Queen of the Road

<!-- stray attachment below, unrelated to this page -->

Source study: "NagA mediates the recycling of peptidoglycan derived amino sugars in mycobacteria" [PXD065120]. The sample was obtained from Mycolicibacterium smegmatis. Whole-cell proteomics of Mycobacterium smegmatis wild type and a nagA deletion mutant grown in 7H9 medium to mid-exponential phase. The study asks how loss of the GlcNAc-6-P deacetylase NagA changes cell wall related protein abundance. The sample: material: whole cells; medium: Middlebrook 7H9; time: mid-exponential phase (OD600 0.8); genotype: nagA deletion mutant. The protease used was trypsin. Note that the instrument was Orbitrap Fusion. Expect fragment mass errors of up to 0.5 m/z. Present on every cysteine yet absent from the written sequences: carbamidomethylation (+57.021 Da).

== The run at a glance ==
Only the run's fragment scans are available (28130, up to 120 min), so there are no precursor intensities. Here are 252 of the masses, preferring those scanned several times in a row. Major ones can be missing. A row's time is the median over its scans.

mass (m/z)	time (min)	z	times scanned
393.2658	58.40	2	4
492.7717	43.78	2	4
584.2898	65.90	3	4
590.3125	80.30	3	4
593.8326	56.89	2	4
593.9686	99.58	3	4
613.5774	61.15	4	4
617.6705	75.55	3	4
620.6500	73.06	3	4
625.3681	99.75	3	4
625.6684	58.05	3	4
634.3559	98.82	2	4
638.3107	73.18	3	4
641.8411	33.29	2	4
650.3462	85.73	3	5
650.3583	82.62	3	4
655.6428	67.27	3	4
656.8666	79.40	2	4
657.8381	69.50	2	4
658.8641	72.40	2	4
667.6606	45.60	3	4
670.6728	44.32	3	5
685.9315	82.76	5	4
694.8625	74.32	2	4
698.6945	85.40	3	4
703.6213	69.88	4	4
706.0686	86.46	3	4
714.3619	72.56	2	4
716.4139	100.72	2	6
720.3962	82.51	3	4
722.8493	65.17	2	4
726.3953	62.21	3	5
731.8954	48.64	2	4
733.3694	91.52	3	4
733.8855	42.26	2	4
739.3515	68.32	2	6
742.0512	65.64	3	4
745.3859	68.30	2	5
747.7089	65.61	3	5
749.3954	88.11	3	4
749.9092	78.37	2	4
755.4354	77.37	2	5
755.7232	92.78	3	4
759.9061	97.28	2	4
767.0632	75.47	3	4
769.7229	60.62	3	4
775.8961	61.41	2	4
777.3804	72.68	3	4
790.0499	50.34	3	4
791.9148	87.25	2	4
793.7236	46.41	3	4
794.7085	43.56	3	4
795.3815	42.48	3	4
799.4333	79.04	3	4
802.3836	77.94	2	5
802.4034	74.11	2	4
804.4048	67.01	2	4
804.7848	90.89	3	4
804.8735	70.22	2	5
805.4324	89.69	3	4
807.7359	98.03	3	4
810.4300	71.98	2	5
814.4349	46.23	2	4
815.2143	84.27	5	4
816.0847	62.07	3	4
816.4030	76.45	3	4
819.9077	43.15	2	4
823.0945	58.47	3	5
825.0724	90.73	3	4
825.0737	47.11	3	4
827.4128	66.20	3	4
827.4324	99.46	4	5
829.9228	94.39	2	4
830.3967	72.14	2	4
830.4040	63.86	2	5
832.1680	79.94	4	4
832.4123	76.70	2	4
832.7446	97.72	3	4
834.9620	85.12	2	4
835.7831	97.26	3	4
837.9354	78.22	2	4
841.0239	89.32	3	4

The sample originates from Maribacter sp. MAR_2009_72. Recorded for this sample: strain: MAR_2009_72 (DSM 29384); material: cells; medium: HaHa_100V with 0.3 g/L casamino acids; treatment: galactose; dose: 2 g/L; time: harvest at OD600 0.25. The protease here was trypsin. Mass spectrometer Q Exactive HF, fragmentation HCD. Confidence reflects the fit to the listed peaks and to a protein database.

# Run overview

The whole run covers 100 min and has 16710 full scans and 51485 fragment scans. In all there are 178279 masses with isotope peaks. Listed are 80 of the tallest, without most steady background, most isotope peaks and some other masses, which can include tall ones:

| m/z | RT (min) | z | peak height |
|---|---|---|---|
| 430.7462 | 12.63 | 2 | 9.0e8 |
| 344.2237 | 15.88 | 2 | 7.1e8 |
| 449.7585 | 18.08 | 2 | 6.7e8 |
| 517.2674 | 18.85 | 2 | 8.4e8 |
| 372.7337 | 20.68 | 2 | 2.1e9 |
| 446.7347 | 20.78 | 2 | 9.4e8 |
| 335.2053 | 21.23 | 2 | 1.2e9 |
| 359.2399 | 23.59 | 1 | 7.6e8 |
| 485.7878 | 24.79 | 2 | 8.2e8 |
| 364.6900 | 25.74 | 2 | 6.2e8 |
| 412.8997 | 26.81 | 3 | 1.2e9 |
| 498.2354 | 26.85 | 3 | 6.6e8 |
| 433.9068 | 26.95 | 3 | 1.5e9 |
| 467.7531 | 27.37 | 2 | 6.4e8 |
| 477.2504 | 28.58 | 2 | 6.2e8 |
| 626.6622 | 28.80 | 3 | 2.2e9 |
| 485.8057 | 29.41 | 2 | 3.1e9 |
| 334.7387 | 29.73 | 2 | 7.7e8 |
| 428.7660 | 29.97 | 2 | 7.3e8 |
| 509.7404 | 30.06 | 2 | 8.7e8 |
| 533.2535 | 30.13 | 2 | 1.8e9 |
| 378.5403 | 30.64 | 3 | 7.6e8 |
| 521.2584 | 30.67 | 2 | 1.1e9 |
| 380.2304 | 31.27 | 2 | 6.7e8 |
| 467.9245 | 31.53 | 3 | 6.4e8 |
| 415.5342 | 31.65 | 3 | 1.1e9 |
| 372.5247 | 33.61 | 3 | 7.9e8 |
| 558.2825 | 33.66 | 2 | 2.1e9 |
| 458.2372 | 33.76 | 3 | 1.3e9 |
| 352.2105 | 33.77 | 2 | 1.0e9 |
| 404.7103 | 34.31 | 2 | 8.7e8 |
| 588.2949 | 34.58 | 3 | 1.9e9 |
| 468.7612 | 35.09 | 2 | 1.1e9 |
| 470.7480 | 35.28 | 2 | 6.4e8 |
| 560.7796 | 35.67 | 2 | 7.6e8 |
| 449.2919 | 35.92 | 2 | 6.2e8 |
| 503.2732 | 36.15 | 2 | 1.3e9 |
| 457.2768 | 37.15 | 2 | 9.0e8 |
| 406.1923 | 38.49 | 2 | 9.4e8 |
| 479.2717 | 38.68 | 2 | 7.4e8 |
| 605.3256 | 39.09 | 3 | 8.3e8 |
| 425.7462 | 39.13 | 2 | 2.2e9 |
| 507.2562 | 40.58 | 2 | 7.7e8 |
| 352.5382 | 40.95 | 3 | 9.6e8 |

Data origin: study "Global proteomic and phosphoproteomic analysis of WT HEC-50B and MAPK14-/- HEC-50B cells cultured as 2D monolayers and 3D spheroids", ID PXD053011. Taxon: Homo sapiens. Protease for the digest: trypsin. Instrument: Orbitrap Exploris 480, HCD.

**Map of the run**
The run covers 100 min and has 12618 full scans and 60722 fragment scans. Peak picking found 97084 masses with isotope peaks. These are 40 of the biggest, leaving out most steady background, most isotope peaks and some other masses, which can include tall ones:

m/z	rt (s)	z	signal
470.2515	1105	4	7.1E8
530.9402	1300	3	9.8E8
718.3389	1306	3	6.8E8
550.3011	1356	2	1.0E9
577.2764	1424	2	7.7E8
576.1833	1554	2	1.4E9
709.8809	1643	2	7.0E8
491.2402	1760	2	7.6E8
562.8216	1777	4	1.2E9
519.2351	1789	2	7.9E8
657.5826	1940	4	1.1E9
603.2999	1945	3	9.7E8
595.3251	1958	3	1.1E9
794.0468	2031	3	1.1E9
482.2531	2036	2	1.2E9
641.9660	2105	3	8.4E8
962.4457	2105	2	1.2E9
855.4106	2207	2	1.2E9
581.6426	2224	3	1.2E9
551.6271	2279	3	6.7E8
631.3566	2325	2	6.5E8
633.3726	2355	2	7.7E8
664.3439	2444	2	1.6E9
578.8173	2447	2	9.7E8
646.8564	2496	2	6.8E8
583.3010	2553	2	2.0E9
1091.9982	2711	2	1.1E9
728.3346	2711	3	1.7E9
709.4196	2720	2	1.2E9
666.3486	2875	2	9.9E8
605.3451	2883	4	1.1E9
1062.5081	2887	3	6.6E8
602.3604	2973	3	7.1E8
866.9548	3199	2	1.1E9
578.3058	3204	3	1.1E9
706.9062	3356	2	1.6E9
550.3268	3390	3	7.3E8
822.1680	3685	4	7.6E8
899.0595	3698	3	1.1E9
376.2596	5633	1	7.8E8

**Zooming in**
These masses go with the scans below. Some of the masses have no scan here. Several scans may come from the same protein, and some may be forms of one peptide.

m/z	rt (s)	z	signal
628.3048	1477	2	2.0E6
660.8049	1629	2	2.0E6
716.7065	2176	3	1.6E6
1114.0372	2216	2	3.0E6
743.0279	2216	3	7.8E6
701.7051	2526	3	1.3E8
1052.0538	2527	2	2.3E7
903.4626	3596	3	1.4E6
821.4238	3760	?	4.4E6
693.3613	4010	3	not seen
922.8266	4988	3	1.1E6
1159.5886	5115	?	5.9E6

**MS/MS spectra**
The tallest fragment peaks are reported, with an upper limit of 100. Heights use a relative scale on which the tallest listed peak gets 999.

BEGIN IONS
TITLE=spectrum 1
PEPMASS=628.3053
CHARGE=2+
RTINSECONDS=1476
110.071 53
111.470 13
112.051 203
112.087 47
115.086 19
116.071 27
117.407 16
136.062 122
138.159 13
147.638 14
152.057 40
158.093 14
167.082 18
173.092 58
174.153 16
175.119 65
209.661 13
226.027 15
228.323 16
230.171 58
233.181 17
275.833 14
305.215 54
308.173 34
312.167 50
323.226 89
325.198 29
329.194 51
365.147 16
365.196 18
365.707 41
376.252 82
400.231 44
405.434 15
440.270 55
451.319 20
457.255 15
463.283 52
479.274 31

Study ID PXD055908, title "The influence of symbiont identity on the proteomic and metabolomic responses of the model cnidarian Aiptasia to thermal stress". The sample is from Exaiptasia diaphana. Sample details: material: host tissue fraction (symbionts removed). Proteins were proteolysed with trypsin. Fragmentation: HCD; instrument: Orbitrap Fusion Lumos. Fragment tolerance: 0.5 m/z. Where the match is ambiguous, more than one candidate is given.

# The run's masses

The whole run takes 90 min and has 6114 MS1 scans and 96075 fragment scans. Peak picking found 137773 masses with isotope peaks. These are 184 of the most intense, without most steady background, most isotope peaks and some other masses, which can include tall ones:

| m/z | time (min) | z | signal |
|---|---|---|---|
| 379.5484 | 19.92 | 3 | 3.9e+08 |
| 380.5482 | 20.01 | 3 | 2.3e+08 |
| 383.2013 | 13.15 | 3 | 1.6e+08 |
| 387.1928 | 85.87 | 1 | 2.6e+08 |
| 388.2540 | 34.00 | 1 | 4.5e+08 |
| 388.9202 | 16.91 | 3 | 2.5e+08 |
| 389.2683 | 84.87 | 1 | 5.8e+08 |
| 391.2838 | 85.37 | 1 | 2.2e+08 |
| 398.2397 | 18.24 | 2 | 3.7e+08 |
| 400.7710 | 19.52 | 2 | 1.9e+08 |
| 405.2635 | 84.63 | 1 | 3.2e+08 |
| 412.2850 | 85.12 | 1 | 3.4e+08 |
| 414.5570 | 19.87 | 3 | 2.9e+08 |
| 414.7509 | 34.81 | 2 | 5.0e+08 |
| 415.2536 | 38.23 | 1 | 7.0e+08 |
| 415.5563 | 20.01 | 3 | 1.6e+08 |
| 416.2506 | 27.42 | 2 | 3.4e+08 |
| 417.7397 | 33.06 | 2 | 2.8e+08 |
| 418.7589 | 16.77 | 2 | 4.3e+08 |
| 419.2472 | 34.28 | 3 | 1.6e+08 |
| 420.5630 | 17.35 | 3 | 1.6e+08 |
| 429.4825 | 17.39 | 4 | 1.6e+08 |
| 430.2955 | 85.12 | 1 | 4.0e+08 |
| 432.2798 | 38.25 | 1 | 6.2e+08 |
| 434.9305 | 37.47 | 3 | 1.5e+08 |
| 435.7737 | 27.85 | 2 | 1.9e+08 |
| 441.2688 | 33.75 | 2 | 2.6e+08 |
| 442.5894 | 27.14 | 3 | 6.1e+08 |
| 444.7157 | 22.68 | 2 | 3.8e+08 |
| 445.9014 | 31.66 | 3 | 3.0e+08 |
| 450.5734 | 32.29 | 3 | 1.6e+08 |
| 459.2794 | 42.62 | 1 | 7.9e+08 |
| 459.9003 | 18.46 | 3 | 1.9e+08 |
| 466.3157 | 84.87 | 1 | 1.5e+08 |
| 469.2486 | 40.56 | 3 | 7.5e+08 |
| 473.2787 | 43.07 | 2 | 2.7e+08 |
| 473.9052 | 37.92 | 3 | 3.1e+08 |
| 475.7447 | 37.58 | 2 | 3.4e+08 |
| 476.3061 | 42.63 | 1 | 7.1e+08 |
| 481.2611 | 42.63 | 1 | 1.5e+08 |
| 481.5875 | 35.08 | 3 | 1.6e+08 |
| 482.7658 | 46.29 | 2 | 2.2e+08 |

I have been doing a lot of travelling the past few days, some planned, some not. Suffice it to say that I have been through O'Hare and Midway twice each since Thursday. I would not recommend this schedule, unless you are engaged in some sort of anthropological study of people's behavior in airports, and probably not even then. Travelling several times in such a short window has alerted me to a remarkable phenomenon of which I was not previously aware: Travel Karma. On my flight back to Chicago from Boston, I suddenly, and I don't know how this happened, turned into an annoying awful person to travel next to. The kind of person you dread, the kind of person that makes even non-religious people cross their fingers and say a little prayer that goes "please please please can't I just sit next to some exec who travels 300 days a year and doesn't want to talk to me any more than I want to talk to him so we can just sit in stony silence and ignore each other? Please?" I could see this happening to myself. It was like an out of body experience, me floating above myself in seat 11A, marvelling at how I could be so goddamned annoying but powerless to do anything to stop it. First I got myself into a conversation with the person sitting in 11C, and managed within 2 minutes to make a vaguely condescending comment about his major in forestry. Then, to overcompensate for my accidental condescention, I proceeded to ask him lots of cheerful questions about forestry, except I don't know enough about forestry to ask more than your basic, "so, forestry, eh?" so my cheerful question had a tinge of desperation to them. Nice. This was compounded by the fact that the person sitting in 11B had arrived by this time so I was asking chipper, poorly-formed questions across him to try to make nice with Mr. Forest in 11C. Then my light didn't work and I somehow managed to suggest to 11B that if he would refocus his light we might both be able to read, even though I didn't really want him to and could have used the nap, and in truth we really couldn't both see and he ended up reading his magazine in the dark. I felt bad about this and tried to convince him to move it back so he could see, saying something like "my light not working is just God's way of telling me I'm not meant to do Constitutional Law reading on this flight." Wow. Evangelical and snobby. A rare combination. God doesn't give me messages often. Or ever. Not sure why I chose that moment to start hearing the Word. Then I spilled a diet coke all over my lap. And 11Bs. Seriously, it was one of those flights where my floating-above-myself self wished that the lady across the aisle would just throw up or strip naked or something to divert the attention away from my own craziness. Then, on my next flight, from Chicago to San Francisco, I sat down next to a man who practiced, shall we say, a casual approach to hygeine. (Motto: "less bathing, more cologne!") Awful. Epically awful. And when the pilot got on the intercom and said "well, folks, we're looking at a pretty stiff headwind, so this flight is going to take a little longer than normal" and told us that our flying time would be FIVE AND A HALF HOURS (normal length: four hours), that's when I knew. I knew in the way that sitting next to Mr. Smelly (who also did a weird, grating, tooth-sucking noise for most of the flight) for an extra hour and a half makes clear: this was payback for my insanity on the way home from Boston. Travel Karma, my friends. Travel Karma.